Whether you love them or hate them, bras have become a staple of women’s undergarments and fashion. But even those of us who love them have probably asked ourselves at some point, who came up with this idea? Enter Mary Phelps Jacob.

Now, it’s important to keep in mind that there have been many different female undergarments used throughout history, from ancient Rome’s “strophium” to the corsets that lasted centuries. But, the modern bra (or brasserie, as they were called,) can be traced back to Jacob, a New York socialite in the early 20th century. Jacob nicknamed herself “Polly” and as a teenager, she was a firecracker who knew how to party. Like a rave queen, she’d attend multiple balls every night, and sleep in until noon every day. Most of these balls were actually preparing Jacob for her society debut, but this involved the whole get-up of gowns and corsets, which were not great for dancing the night away. So as a last-minute fix right before another debutante party, she DIYed two silk handkerchiefs with ribbon to create a bra. 

Everyone was so impressed by how free and great she looked that they wanted to know her secret. So she quickly patented her invention and sold it as the “Backless Brasserie.” Shortly after marrying Richard Peabody, her long-time boyfriend and upper-class Bostonian, Jacob opened the Fashion Form Brassiere Company in 1920. 

But married life got in the way. Her husband became an alcoholic after returning from World War I and lost his inheritance as a result. In a scandalous turn of events, Jacob began an affair with Harry Crosby, another wealthy Bostonian. Crosby was the nephew of J.P. Morgan and the great-great-grandson of the one and only Peggy Schuyler (another historical badass whose life was brought to attention by the musical Hamilton). Harry, six years younger than 28-year old mother of two Mary, fell in love within a few hours of meeting her and declared his love for her at an amusement park’s Tunnel of Love. He jumped the gun a bit, but he relentlessly pursued her. Eventually, Jacob divorced her husband and married Crosby.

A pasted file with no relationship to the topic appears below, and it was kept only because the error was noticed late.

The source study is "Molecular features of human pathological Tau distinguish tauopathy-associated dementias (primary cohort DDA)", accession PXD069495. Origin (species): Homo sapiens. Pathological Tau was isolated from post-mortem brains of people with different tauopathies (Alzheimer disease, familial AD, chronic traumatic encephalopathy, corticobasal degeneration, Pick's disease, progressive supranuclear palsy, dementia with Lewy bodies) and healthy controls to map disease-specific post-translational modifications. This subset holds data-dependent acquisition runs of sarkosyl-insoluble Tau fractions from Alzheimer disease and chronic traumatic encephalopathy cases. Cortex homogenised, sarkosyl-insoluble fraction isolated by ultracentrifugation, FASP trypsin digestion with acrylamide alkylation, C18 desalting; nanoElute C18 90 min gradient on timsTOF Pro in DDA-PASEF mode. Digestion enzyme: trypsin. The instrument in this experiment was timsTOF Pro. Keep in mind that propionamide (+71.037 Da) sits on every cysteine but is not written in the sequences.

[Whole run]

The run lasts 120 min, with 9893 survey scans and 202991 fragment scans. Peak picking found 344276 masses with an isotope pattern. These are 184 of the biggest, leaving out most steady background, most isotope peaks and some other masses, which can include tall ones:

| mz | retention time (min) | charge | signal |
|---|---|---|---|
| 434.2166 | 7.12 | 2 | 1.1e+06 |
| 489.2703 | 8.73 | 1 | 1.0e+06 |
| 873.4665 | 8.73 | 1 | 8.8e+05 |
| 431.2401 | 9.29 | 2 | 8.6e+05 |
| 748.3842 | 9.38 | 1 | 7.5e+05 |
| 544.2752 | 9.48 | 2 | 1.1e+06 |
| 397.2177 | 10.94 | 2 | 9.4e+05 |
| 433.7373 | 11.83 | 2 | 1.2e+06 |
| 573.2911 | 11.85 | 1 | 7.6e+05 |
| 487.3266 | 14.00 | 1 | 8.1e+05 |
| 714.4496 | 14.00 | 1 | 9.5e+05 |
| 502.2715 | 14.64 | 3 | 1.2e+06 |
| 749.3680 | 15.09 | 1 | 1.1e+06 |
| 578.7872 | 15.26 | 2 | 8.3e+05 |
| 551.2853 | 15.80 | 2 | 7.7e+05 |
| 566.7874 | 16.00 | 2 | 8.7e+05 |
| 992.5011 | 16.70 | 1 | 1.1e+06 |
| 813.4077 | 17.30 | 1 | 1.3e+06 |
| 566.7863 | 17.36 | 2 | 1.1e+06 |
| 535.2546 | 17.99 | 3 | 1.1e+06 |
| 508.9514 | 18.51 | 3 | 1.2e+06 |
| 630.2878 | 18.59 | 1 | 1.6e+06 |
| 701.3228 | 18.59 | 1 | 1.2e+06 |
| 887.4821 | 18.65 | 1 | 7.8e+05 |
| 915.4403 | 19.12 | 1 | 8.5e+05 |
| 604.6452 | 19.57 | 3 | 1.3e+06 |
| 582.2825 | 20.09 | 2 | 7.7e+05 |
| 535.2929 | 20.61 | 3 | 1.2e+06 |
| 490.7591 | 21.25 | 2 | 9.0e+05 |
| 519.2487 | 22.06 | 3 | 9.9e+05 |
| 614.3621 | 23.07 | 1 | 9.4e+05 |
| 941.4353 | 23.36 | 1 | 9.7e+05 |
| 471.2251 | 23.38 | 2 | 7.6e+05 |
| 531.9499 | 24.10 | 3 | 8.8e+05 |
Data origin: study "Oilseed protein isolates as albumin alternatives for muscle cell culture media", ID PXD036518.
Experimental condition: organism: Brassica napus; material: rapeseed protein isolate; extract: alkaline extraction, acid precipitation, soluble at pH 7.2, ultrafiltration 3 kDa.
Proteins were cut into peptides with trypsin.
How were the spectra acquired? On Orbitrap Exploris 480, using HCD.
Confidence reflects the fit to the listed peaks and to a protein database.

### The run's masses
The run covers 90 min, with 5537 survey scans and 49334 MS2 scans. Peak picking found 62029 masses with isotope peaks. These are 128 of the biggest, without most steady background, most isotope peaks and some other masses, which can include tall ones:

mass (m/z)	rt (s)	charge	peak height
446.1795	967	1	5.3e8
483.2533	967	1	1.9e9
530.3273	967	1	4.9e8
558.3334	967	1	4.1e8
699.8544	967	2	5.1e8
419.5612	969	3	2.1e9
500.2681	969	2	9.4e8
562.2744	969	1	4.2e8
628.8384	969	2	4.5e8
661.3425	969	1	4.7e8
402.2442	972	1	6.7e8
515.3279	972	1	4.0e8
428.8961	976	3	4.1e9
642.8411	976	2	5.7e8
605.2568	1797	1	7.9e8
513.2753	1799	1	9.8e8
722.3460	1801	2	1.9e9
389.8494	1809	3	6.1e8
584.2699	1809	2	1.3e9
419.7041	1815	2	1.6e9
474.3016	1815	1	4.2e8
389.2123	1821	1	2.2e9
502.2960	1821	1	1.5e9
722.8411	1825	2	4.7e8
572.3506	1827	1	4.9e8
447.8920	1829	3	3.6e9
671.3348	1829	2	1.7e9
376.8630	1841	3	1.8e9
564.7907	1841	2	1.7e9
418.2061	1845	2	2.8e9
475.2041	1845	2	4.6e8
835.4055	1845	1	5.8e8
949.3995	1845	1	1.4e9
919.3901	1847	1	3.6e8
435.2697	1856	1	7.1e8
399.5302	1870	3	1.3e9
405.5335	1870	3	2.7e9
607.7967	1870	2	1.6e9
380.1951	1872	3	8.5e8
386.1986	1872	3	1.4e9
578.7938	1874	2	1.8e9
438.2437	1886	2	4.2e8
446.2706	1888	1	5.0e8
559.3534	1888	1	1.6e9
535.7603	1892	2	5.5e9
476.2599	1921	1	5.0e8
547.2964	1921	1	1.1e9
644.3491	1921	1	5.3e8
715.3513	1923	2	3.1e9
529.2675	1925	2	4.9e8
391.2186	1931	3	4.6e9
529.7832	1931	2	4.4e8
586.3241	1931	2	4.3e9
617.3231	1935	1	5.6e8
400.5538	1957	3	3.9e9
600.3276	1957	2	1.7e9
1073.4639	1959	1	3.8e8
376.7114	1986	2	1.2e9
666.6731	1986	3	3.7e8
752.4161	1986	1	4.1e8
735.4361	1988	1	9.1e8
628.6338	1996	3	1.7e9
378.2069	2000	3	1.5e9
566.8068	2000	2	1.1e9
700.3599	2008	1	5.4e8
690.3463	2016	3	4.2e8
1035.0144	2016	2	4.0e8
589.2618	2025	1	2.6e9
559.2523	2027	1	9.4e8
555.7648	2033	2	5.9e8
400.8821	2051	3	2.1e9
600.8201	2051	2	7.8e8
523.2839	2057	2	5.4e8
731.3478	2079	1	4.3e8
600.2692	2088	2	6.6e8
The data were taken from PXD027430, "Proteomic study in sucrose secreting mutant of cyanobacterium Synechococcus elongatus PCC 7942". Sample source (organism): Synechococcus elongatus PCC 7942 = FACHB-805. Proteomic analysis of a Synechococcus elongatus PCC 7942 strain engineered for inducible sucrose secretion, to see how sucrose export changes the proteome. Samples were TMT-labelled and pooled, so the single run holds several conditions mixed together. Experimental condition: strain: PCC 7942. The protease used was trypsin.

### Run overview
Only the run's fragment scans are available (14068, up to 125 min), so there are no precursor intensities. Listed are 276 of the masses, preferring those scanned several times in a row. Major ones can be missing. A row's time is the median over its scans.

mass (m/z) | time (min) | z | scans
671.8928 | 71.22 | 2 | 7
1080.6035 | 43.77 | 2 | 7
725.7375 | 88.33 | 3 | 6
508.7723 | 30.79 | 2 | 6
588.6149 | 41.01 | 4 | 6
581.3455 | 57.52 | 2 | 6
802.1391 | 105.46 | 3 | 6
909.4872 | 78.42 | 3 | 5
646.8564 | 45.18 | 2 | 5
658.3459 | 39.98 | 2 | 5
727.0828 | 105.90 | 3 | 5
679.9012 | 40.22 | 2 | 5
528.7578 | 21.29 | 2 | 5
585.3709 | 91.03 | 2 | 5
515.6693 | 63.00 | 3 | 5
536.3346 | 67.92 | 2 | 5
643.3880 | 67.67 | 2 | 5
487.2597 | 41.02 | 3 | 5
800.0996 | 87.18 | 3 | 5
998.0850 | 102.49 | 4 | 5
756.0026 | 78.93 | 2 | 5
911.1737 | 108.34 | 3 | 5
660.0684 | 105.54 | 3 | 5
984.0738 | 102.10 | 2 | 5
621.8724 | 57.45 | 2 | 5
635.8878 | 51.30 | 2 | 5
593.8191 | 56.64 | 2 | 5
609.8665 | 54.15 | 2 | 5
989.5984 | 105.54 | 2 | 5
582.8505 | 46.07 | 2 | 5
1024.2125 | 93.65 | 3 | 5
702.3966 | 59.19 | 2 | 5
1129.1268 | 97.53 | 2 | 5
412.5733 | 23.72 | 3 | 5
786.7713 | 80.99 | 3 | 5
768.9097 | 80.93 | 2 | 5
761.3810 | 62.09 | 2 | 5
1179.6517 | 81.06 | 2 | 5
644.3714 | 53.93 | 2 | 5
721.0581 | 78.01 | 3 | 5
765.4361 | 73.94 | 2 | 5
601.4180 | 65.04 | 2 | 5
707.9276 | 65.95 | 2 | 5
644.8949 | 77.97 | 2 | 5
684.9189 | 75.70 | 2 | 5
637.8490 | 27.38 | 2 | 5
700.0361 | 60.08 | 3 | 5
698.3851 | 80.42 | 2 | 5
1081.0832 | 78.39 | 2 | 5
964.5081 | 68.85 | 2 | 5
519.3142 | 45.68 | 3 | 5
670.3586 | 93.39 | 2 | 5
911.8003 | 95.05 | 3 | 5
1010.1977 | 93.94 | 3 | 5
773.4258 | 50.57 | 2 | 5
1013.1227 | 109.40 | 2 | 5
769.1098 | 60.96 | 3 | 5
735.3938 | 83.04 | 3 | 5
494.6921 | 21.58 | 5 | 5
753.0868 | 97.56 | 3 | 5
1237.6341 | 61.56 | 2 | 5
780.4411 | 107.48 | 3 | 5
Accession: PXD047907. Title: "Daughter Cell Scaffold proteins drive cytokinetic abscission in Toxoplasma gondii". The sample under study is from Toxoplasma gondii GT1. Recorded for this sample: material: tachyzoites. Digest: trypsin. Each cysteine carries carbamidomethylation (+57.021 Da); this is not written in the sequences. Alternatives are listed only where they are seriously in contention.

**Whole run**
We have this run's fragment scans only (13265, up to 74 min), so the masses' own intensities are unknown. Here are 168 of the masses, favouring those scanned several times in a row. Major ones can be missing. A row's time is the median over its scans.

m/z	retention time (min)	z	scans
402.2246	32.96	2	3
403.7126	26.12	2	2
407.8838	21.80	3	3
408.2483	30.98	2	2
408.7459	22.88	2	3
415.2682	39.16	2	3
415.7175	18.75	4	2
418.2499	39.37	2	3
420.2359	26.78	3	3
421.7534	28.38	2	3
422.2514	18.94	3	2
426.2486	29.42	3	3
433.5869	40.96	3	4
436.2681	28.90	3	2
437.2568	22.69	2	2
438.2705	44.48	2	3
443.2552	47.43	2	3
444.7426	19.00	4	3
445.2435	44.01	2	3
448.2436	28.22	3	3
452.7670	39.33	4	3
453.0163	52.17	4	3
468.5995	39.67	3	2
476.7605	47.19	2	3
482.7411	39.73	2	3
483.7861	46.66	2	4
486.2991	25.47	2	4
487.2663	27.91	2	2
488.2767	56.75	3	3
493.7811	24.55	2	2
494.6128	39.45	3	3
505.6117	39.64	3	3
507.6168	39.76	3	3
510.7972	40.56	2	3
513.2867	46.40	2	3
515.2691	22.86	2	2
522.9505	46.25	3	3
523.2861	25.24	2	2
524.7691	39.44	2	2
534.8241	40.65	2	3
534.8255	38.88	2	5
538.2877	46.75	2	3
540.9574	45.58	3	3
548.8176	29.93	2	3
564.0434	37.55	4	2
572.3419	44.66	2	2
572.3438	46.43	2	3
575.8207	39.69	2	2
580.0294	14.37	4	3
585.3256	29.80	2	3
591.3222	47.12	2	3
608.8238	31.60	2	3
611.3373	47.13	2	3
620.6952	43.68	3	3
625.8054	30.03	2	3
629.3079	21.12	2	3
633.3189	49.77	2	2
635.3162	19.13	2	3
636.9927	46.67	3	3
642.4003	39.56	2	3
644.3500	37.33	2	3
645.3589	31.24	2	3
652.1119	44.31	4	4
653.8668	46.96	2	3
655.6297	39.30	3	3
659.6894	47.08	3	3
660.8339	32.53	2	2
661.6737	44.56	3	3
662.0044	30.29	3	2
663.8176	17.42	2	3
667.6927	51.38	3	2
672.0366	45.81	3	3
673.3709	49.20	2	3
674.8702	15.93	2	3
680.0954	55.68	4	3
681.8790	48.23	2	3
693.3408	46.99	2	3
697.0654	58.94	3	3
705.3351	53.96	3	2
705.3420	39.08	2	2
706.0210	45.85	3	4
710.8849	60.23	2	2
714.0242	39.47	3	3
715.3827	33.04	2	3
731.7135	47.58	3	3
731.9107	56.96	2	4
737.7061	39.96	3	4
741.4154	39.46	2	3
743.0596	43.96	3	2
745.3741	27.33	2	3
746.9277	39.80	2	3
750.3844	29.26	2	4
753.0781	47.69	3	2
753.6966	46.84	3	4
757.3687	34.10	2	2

Shortly after, the couple moved to Paris and fell into the crowd of Ernest Hemmingway, James Joyce, DH Lawrence, Pablo Picasso, and Salvador Dali. They were the epitome of the Jazz Age, living a glamorous lifestyle. At some point, Crosby suggested that Jacob change her name from “Polly Peabody,” suggesting Clytoris as an alternative. Luckily, Jacob knew to shut that down and went with Caresse Crosby instead. 

But Jacob was not able to avoid all of her husband’s dumb ideas. Crosby, who had a large trust fund and a secure job from his uncle (remember J.P. Morgan?), persuaded her to shut down her brasserie business. As a result, she sold her patent for $1,500 to the Warner Brothers Corset Company. The Warner Brothers began making millions of dollars off of her patent during the war when the US asked women to stop buying corsets to preserve metal for the war effort. As a result, the company went on to earn more than $15 million.

Furthermore, in another one of her husband’s bad ideas, their marriage came to a violent Gatsby-like end. Her husband died at 31 years old, in a suicide pact with his mistresses Josephine Rotch Bigelow. 

But Jacob was not to be outdone by her husband’s dramatics. She remarried to a football player, 18 years her younger; although that marriage only lasted three years. But aside from love, every other part of her life continued to blossom. She stayed in France, publishing many of their friends’ writings including Hemingway, Faulkner, Edgar Allen Poe, and Dorothy Parker. In fact, Jacob became known as the “literary godmother to the lost generation.” She built a new art community in Rome, lived in a castle, and created a magazine. When she became involved in politics, she established Women Against War and Citizens of the World.  

By the time Jacob passed away in 1970, bras had become a billion-dollar industry. In fact, the Warner Brothers Corset Company would eventually become Warnaco Group, an international conglomerate and parent company for Speedo and Calvin Klein. Despite losing out on her invention of the bra, Jacob was not bitter. According to the New England Historical Society, she once wrote, “I can’t say the brassiere will ever take as great a place in history as the steamboat, but I did invent it.”

So now, every time you put on or take off a bra, remember Mary Phelps Jacobs and how she would encourage you to live your most free life. 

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Helena Ong

By Helena Ong

Editorial Fellow